'Always sweet': Long Island neighbors mourn family killed in plane crash

A little pink toy car sits in the driveway of Adina Azarian’s East Hampton home where she lived with her daughter. Hundreds of miles from there, in Virginia, is the crash site where the plane they were on went down on Sunday. 

Federal investigators are now trying to find out why the private plane flew into restricted airspace over Washington, DC before crashing in Virginia, killing all four people onboard. 

The aircraft is registered to Encore Motors of Melbourne. Owner John Rumpel told the New York Times his daughter, granddaughter, and her nanny were onboard. They were returning from a trip to his home in North Carolina.

"The airplane, engine, weather, pilot, maintenance records – all aspects will be items we routinely look at," said NTSB Inspector Adam Gerhardt. 

The crash and its cause had people talking after a sonic boom was also heard across the capital from fighter jets trying to intercept the plane that took off from Tennessee.


Long Island-bound plane crashes in Virginia following fighter jet scramble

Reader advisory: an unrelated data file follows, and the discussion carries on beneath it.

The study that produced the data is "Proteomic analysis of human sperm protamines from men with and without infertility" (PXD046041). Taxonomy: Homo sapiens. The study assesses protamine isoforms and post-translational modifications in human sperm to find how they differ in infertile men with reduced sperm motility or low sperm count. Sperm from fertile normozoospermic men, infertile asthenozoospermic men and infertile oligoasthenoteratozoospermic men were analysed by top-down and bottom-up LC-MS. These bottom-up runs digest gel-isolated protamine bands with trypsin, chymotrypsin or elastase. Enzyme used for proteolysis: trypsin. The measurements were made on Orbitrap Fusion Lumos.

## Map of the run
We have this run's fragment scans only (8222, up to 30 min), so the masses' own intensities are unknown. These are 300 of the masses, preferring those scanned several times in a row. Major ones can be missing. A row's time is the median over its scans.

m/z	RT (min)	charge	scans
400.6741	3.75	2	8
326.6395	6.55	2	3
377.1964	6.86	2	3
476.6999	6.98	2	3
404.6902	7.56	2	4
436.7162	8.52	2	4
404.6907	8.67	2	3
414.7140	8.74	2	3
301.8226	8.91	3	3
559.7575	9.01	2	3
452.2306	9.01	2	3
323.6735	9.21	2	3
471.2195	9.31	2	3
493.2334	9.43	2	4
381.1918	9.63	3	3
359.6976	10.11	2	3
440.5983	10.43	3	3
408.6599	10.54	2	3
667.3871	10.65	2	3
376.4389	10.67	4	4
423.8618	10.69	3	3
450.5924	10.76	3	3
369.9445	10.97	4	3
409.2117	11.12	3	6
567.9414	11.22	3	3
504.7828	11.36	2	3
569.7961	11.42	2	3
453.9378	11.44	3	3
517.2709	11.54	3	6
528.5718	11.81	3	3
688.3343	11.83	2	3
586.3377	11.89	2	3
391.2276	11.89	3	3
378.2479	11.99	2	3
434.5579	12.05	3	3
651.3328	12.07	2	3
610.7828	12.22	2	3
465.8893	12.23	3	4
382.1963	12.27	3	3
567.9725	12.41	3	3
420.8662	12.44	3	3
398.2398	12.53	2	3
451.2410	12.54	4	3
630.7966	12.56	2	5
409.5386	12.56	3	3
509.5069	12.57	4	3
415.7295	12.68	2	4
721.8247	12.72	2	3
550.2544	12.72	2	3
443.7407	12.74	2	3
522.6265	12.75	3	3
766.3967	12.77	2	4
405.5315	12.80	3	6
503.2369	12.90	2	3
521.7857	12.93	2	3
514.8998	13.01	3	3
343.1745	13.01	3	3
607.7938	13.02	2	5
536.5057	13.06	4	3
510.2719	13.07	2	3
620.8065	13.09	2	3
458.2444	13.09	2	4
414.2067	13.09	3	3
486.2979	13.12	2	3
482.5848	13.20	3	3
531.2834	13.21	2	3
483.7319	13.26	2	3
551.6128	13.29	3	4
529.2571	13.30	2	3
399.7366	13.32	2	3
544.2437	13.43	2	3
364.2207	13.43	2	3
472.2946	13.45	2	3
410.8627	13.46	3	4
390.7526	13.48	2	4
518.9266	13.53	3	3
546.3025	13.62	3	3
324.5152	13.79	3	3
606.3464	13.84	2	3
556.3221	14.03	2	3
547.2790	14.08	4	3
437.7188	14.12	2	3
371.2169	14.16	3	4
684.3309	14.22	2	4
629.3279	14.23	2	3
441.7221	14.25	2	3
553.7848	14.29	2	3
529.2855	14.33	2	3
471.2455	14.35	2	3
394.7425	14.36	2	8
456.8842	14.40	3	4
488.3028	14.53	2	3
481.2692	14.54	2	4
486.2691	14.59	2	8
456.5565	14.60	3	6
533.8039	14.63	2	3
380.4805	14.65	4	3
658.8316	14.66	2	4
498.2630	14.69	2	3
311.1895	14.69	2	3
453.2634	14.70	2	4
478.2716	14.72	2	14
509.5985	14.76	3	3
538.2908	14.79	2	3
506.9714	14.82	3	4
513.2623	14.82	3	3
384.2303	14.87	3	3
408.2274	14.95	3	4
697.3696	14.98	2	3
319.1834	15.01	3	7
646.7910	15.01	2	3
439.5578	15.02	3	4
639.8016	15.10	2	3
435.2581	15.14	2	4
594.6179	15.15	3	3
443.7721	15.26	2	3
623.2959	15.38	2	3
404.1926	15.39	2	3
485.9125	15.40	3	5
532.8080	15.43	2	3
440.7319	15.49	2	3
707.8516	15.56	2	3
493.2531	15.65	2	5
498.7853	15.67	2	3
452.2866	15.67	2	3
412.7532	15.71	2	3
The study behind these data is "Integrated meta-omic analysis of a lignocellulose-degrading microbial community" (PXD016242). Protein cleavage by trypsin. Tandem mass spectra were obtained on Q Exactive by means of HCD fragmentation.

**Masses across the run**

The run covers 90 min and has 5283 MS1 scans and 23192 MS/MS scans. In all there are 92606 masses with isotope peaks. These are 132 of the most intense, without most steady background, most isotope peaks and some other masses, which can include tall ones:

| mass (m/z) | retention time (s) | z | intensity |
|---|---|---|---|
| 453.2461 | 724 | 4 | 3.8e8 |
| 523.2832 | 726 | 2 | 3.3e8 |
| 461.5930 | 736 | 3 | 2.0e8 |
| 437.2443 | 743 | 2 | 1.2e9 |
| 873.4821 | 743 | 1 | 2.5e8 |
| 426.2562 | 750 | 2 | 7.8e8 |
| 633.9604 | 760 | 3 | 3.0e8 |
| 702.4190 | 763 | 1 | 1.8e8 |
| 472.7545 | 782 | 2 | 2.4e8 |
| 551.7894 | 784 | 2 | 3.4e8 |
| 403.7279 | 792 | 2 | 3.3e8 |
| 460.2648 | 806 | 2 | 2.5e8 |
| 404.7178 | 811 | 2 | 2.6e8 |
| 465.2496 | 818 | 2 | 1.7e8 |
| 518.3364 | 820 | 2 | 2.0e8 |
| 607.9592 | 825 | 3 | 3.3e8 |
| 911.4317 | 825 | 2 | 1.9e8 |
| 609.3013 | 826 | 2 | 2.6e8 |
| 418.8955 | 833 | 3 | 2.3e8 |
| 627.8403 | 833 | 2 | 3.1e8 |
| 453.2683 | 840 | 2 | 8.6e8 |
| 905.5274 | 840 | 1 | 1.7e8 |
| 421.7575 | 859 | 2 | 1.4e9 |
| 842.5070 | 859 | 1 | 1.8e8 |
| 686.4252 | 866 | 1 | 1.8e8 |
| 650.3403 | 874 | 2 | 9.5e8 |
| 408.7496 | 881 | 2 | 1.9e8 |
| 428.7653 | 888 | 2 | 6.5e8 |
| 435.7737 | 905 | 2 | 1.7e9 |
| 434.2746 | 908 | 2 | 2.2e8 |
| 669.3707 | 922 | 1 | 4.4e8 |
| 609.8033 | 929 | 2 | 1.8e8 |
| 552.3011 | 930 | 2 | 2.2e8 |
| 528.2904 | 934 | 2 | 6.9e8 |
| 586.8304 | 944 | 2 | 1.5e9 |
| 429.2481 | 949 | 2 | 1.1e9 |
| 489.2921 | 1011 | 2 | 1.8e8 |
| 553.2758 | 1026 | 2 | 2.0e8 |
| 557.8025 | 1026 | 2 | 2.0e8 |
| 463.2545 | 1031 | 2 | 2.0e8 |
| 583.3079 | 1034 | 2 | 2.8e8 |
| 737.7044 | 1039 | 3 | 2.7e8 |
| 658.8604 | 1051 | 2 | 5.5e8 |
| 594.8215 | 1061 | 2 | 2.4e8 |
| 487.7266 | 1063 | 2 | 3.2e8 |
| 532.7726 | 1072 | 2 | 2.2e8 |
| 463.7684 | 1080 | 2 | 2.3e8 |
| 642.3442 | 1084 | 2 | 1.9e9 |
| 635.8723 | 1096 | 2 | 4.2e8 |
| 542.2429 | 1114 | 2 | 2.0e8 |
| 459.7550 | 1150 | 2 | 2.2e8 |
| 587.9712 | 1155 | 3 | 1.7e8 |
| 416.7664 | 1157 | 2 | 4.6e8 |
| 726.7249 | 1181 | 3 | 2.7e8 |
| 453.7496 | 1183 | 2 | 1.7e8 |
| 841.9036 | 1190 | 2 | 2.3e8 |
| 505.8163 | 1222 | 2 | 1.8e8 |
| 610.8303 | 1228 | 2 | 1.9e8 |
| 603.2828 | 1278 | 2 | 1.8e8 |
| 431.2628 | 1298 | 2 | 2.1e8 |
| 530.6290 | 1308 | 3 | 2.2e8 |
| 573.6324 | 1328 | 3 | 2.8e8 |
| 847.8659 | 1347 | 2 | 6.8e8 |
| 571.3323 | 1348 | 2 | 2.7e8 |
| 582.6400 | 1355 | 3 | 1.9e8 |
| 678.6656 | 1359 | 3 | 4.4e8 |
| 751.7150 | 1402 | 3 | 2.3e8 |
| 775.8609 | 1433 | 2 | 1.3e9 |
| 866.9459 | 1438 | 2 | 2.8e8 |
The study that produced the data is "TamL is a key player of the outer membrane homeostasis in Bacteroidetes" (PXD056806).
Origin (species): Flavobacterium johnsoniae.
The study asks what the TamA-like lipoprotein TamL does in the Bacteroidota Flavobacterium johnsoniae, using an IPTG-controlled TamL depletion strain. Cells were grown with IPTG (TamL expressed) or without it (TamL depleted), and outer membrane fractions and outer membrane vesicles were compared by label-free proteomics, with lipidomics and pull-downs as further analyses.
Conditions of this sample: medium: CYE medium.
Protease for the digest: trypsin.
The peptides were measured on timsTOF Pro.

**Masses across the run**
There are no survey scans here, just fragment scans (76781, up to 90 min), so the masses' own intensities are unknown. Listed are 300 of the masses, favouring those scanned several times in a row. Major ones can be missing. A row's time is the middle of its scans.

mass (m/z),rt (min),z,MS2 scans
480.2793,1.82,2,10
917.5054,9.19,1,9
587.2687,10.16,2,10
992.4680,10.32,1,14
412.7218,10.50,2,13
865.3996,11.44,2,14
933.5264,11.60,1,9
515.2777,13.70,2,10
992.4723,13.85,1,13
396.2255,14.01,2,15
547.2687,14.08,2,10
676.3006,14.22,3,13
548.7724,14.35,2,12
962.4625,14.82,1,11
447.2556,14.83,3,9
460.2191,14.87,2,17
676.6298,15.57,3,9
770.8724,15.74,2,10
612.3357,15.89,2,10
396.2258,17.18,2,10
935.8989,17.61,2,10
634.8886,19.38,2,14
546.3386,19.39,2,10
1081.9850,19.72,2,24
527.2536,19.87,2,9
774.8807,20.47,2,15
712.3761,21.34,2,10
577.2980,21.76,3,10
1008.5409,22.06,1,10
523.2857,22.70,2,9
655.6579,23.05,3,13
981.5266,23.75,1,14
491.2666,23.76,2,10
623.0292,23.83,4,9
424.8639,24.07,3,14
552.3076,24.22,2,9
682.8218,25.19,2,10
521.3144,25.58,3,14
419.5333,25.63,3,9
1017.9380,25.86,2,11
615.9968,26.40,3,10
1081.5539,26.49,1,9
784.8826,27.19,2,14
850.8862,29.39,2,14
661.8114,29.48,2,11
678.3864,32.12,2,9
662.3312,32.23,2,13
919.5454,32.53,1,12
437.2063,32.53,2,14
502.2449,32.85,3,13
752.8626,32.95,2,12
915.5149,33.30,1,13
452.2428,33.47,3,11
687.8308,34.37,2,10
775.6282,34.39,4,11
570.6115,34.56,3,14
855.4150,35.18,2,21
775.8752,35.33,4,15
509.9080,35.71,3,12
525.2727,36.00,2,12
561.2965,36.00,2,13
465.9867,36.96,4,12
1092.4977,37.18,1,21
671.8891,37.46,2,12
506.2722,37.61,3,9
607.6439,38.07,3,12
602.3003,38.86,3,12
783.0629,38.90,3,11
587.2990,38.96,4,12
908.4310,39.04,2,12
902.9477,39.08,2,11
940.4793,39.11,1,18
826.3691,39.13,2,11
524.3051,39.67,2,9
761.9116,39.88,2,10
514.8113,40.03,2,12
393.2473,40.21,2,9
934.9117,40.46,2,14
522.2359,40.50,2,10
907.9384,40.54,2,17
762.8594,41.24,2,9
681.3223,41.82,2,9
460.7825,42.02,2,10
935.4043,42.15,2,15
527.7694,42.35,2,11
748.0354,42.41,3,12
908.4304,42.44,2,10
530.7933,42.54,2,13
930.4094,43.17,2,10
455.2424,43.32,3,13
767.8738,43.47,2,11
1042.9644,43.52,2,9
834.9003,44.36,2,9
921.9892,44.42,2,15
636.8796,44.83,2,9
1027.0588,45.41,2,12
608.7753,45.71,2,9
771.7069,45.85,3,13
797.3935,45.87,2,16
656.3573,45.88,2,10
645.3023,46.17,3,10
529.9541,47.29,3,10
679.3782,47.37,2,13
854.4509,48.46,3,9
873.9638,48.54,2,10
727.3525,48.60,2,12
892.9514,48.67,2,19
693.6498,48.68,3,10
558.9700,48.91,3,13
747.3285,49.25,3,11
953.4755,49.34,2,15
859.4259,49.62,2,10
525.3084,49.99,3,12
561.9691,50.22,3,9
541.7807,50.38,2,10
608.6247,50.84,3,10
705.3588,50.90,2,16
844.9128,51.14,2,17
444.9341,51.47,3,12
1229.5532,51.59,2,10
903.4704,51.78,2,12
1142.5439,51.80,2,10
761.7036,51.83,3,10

The wayward and unresponsive plane from Tennessee that flew over the nation’s capital caused the military to scramble a fighter jet before the plane crashed.

"I believe because F-16s were scrambled to communicate with the pilot and there was no response, I’m thinking they were unable because they were unconscious at the time," said Dr. Michael Canders, who is the aviation center director with Farmingdale State College. 

Aviation experts suspect the plane was on autopilot as it went all the way to MacArthur Airport on Long Island before turning around. 

"It just keeps flying until it runs out of fuel," Canders continued. 

According to flight tracking sites, the plane rapidly descended. 

It eerily echoes the 1999 death of golfer Payne Stewart, whose plane lost cabin pressure and flew for thousands of miles before it crashed. 

Neighbors who knew Azarian say she was a successful realtor and it’s a tremendous loss. 

"Always sweet, stopped by to say hello, I’d always pet the dog," said her neighbor. 

The National Transportation Safety Board expects to have a preliminary report in 10 days. A full investigation will take more than a year.